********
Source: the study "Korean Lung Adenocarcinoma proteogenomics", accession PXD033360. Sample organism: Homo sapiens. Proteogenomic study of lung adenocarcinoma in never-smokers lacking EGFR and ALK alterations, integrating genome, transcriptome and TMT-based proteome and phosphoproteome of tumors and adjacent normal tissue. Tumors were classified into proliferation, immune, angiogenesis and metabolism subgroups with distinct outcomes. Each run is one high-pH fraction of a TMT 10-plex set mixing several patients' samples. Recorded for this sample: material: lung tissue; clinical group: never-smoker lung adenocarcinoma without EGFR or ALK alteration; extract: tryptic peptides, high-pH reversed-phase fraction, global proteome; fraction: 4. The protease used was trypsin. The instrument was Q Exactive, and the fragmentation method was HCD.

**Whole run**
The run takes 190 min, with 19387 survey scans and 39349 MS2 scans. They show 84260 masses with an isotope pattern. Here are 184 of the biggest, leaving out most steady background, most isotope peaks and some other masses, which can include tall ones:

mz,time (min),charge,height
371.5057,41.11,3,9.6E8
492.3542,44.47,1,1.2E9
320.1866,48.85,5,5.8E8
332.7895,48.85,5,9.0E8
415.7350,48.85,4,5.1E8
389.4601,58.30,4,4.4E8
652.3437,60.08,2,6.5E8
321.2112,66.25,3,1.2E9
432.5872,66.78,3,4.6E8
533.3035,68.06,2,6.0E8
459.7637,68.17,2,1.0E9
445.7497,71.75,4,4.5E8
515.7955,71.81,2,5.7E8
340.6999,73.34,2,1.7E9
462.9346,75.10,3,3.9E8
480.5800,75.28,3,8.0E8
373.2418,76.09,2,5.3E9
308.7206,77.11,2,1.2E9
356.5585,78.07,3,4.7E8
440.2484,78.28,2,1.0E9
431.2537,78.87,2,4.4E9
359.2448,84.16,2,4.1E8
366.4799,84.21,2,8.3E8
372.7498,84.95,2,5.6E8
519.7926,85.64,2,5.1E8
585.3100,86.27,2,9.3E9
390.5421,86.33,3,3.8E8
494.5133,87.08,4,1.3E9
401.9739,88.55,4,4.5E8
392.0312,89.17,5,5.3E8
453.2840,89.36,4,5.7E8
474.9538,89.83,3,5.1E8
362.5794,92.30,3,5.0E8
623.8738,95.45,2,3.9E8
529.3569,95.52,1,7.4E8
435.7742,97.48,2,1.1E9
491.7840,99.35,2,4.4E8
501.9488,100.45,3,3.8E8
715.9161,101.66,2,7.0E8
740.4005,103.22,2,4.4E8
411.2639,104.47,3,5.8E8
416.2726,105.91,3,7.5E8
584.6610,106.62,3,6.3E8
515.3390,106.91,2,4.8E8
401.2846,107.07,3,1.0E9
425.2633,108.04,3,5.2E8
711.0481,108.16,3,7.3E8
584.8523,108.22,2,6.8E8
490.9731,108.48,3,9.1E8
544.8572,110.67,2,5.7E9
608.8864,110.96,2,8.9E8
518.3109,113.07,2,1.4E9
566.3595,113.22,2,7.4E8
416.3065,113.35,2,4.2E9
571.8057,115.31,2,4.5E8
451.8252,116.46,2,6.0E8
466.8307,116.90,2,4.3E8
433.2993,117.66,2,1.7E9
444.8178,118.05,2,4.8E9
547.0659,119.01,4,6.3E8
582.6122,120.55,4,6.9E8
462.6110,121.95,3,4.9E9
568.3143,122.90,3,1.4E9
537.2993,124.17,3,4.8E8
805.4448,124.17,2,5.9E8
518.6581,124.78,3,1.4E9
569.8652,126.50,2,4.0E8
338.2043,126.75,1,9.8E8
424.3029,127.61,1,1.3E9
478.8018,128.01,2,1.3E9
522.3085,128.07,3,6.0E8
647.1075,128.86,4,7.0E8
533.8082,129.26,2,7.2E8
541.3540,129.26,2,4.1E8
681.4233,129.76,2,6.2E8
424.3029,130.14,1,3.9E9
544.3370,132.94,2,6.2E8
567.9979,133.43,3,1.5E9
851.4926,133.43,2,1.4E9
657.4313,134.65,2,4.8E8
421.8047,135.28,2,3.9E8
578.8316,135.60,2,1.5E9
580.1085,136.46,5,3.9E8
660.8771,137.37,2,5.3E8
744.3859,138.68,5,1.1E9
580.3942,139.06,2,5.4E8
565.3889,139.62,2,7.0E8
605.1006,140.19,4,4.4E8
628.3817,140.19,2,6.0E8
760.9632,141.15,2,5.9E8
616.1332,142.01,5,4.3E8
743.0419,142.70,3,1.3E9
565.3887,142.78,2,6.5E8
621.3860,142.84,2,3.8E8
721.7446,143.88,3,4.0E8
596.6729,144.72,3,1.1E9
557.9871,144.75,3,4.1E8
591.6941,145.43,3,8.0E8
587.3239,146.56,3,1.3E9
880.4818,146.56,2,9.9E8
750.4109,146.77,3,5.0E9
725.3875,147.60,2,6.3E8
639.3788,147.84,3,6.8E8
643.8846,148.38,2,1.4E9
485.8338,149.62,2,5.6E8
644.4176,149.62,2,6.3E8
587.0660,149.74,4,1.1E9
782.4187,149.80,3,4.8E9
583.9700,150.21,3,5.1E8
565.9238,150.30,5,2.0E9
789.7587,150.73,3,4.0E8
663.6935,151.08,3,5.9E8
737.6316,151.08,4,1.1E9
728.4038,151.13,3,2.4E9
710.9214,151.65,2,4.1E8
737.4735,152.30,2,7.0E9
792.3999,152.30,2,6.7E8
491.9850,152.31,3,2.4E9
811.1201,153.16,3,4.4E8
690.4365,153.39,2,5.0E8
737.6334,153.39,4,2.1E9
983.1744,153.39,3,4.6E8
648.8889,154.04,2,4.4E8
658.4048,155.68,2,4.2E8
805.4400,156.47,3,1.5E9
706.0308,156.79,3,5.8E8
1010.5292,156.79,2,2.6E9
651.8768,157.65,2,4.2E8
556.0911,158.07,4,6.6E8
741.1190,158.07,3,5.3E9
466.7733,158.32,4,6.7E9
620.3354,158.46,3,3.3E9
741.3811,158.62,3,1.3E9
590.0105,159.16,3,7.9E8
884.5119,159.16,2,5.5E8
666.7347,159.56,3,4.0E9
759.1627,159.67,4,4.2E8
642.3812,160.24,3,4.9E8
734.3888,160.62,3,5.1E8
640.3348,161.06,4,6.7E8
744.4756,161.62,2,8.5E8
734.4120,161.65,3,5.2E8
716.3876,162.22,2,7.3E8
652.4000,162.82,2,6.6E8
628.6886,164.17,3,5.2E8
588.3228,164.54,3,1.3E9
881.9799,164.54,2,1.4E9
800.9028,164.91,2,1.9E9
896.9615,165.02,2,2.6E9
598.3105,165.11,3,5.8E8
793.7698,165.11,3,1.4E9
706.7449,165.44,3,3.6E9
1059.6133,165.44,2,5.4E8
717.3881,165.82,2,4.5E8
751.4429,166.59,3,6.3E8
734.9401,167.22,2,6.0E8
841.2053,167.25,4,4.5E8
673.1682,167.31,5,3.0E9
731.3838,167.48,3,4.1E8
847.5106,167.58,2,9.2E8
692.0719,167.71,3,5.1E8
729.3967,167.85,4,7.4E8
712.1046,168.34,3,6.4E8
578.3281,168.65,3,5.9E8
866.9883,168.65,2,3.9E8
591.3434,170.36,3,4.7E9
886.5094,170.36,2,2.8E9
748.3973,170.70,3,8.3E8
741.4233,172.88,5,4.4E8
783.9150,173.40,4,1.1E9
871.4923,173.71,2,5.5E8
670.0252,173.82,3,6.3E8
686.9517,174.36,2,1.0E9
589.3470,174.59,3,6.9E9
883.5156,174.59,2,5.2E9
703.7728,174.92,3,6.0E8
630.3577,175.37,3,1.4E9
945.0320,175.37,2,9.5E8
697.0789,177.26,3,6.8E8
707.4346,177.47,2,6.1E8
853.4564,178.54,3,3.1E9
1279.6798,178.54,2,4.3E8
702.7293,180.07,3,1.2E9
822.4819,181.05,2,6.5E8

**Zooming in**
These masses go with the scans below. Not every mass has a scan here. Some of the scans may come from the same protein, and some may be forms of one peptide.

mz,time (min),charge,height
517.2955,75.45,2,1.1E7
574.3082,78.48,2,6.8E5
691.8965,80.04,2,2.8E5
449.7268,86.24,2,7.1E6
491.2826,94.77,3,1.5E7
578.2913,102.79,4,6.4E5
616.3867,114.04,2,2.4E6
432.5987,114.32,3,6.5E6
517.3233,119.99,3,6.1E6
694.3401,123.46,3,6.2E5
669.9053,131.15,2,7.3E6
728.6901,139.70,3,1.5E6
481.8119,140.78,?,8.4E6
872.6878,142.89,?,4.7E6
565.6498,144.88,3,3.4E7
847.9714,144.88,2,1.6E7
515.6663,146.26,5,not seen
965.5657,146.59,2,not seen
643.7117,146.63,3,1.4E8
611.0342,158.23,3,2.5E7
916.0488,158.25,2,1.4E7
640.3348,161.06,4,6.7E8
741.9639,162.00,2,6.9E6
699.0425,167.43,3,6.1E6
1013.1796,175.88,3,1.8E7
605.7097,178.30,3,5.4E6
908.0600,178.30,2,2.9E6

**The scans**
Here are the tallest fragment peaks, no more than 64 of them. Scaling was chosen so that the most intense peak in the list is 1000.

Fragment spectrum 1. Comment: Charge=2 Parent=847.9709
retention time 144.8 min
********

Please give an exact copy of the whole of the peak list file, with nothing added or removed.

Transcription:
Source: the study "Korean Lung Adenocarcinoma proteogenomics", accession PXD033360. Sample organism: Homo sapiens. Proteogenomic study of lung adenocarcinoma in never-smokers lacking EGFR and ALK alterations, integrating genome, transcriptome and TMT-based proteome and phosphoproteome of tumors and adjacent normal tissue. Tumors were classified into proliferation, immune, angiogenesis and metabolism subgroups with distinct outcomes. Each run is one high-pH fraction of a TMT 10-plex set mixing several patients' samples. Recorded for this sample: material: lung tissue; clinical group: never-smoker lung adenocarcinoma without EGFR or ALK alteration; extract: tryptic peptides, high-pH reversed-phase fraction, global proteome; fraction: 4. The protease used was trypsin. The instrument was Q Exactive, and the fragmentation method was HCD.

**Whole run**
The run takes 190 min, with 19387 survey scans and 39349 MS2 scans. They show 84260 masses with an isotope pattern. Here are 184 of the biggest, leaving out most steady background, most isotope peaks and some other masses, which can include tall ones:

mz,time (min),charge,height
371.5057,41.11,3,9.6E8
492.3542,44.47,1,1.2E9
320.1866,48.85,5,5.8E8
332.7895,48.85,5,9.0E8
415.7350,48.85,4,5.1E8
389.4601,58.30,4,4.4E8
652.3437,60.08,2,6.5E8
321.2112,66.25,3,1.2E9
432.5872,66.78,3,4.6E8
533.3035,68.06,2,6.0E8
459.7637,68.17,2,1.0E9
445.7497,71.75,4,4.5E8
515.7955,71.81,2,5.7E8
340.6999,73.34,2,1.7E9
462.9346,75.10,3,3.9E8
480.5800,75.28,3,8.0E8
373.2418,76.09,2,5.3E9
308.7206,77.11,2,1.2E9
356.5585,78.07,3,4.7E8
440.2484,78.28,2,1.0E9
431.2537,78.87,2,4.4E9
359.2448,84.16,2,4.1E8
366.4799,84.21,2,8.3E8
372.7498,84.95,2,5.6E8
519.7926,85.64,2,5.1E8
585.3100,86.27,2,9.3E9
390.5421,86.33,3,3.8E8
494.5133,87.08,4,1.3E9
401.9739,88.55,4,4.5E8
392.0312,89.17,5,5.3E8
453.2840,89.36,4,5.7E8
474.9538,89.83,3,5.1E8
362.5794,92.30,3,5.0E8
623.8738,95.45,2,3.9E8
529.3569,95.52,1,7.4E8
435.7742,97.48,2,1.1E9
491.7840,99.35,2,4.4E8
501.9488,100.45,3,3.8E8
715.9161,101.66,2,7.0E8
740.4005,103.22,2,4.4E8
411.2639,104.47,3,5.8E8
416.2726,105.91,3,7.5E8
584.6610,106.62,3,6.3E8
515.3390,106.91,2,4.8E8
401.2846,107.07,3,1.0E9
425.2633,108.04,3,5.2E8
711.0481,108.16,3,7.3E8
584.8523,108.22,2,6.8E8
490.9731,108.48,3,9.1E8
544.8572,110.67,2,5.7E9
608.8864,110.96,2,8.9E8
518.3109,113.07,2,1.4E9
566.3595,113.22,2,7.4E8
416.3065,113.35,2,4.2E9
571.8057,115.31,2,4.5E8
451.8252,116.46,2,6.0E8
466.8307,116.90,2,4.3E8
433.2993,117.66,2,1.7E9
444.8178,118.05,2,4.8E9
547.0659,119.01,4,6.3E8
582.6122,120.55,4,6.9E8
462.6110,121.95,3,4.9E9
568.3143,122.90,3,1.4E9
537.2993,124.17,3,4.8E8
805.4448,124.17,2,5.9E8
518.6581,124.78,3,1.4E9
569.8652,126.50,2,4.0E8
338.2043,126.75,1,9.8E8
424.3029,127.61,1,1.3E9
478.8018,128.01,2,1.3E9
522.3085,128.07,3,6.0E8
647.1075,128.86,4,7.0E8
533.8082,129.26,2,7.2E8
541.3540,129.26,2,4.1E8
681.4233,129.76,2,6.2E8
424.3029,130.14,1,3.9E9
544.3370,132.94,2,6.2E8
567.9979,133.43,3,1.5E9
851.4926,133.43,2,1.4E9
657.4313,134.65,2,4.8E8
421.8047,135.28,2,3.9E8
578.8316,135.60,2,1.5E9
580.1085,136.46,5,3.9E8
660.8771,137.37,2,5.3E8
744.3859,138.68,5,1.1E9
580.3942,139.06,2,5.4E8
565.3889,139.62,2,7.0E8
605.1006,140.19,4,4.4E8
628.3817,140.19,2,6.0E8
760.9632,141.15,2,5.9E8
616.1332,142.01,5,4.3E8
743.0419,142.70,3,1.3E9
565.3887,142.78,2,6.5E8
621.3860,142.84,2,3.8E8
721.7446,143.88,3,4.0E8
596.6729,144.72,3,1.1E9
557.9871,144.75,3,4.1E8
591.6941,145.43,3,8.0E8
587.3239,146.56,3,1.3E9
880.4818,146.56,2,9.9E8
750.4109,146.77,3,5.0E9
725.3875,147.60,2,6.3E8
639.3788,147.84,3,6.8E8
643.8846,148.38,2,1.4E9
485.8338,149.62,2,5.6E8
644.4176,149.62,2,6.3E8
587.0660,149.74,4,1.1E9
782.4187,149.80,3,4.8E9
583.9700,150.21,3,5.1E8
565.9238,150.30,5,2.0E9
789.7587,150.73,3,4.0E8
663.6935,151.08,3,5.9E8
737.6316,151.08,4,1.1E9
728.4038,151.13,3,2.4E9
710.9214,151.65,2,4.1E8
737.4735,152.30,2,7.0E9
792.3999,152.30,2,6.7E8
491.9850,152.31,3,2.4E9
811.1201,153.16,3,4.4E8
690.4365,153.39,2,5.0E8
737.6334,153.39,4,2.1E9
983.1744,153.39,3,4.6E8
648.8889,154.04,2,4.4E8
658.4048,155.68,2,4.2E8
805.4400,156.47,3,1.5E9
706.0308,156.79,3,5.8E8
1010.5292,156.79,2,2.6E9
651.8768,157.65,2,4.2E8
556.0911,158.07,4,6.6E8
741.1190,158.07,3,5.3E9
466.7733,158.32,4,6.7E9
620.3354,158.46,3,3.3E9
741.3811,158.62,3,1.3E9
590.0105,159.16,3,7.9E8
884.5119,159.16,2,5.5E8
666.7347,159.56,3,4.0E9
759.1627,159.67,4,4.2E8
642.3812,160.24,3,4.9E8
734.3888,160.62,3,5.1E8
640.3348,161.06,4,6.7E8
744.4756,161.62,2,8.5E8
734.4120,161.65,3,5.2E8
716.3876,162.22,2,7.3E8
652.4000,162.82,2,6.6E8
628.6886,164.17,3,5.2E8
588.3228,164.54,3,1.3E9
881.9799,164.54,2,1.4E9
800.9028,164.91,2,1.9E9
896.9615,165.02,2,2.6E9
598.3105,165.11,3,5.8E8
793.7698,165.11,3,1.4E9
706.7449,165.44,3,3.6E9
1059.6133,165.44,2,5.4E8
717.3881,165.82,2,4.5E8
751.4429,166.59,3,6.3E8
734.9401,167.22,2,6.0E8
841.2053,167.25,4,4.5E8
673.1682,167.31,5,3.0E9
731.3838,167.48,3,4.1E8
847.5106,167.58,2,9.2E8
692.0719,167.71,3,5.1E8
729.3967,167.85,4,7.4E8
712.1046,168.34,3,6.4E8
578.3281,168.65,3,5.9E8
866.9883,168.65,2,3.9E8
591.3434,170.36,3,4.7E9
886.5094,170.36,2,2.8E9
748.3973,170.70,3,8.3E8
741.4233,172.88,5,4.4E8
783.9150,173.40,4,1.1E9
871.4923,173.71,2,5.5E8
670.0252,173.82,3,6.3E8
686.9517,174.36,2,1.0E9
589.3470,174.59,3,6.9E9
883.5156,174.59,2,5.2E9
703.7728,174.92,3,6.0E8
630.3577,175.37,3,1.4E9
945.0320,175.37,2,9.5E8
697.0789,177.26,3,6.8E8
707.4346,177.47,2,6.1E8
853.4564,178.54,3,3.1E9
1279.6798,178.54,2,4.3E8
702.7293,180.07,3,1.2E9
822.4819,181.05,2,6.5E8

**Zooming in**
These masses go with the scans below. Not every mass has a scan here. Some of the scans may come from the same protein, and some may be forms of one peptide.

mz,time (min),charge,height
517.2955,75.45,2,1.1E7
574.3082,78.48,2,6.8E5
691.8965,80.04,2,2.8E5
449.7268,86.24,2,7.1E6
491.2826,94.77,3,1.5E7
578.2913,102.79,4,6.4E5
616.3867,114.04,2,2.4E6
432.5987,114.32,3,6.5E6
517.3233,119.99,3,6.1E6
694.3401,123.46,3,6.2E5
669.9053,131.15,2,7.3E6
728.6901,139.70,3,1.5E6
481.8119,140.78,?,8.4E6
872.6878,142.89,?,4.7E6
565.6498,144.88,3,3.4E7
847.9714,144.88,2,1.6E7
515.6663,146.26,5,not seen
965.5657,146.59,2,not seen
643.7117,146.63,3,1.4E8
611.0342,158.23,3,2.5E7
916.0488,158.25,2,1.4E7
640.3348,161.06,4,6.7E8
741.9639,162.00,2,6.9E6
699.0425,167.43,3,6.1E6
1013.1796,175.88,3,1.8E7
605.7097,178.30,3,5.4E6
908.0600,178.30,2,2.9E6

**The scans**
Here are the tallest fragment peaks, no more than 64 of them. Scaling was chosen so that the most intense peak in the list is 1000.

Fragment spectrum 1. Comment: Charge=2 Parent=847.9709
retention time 144.8 min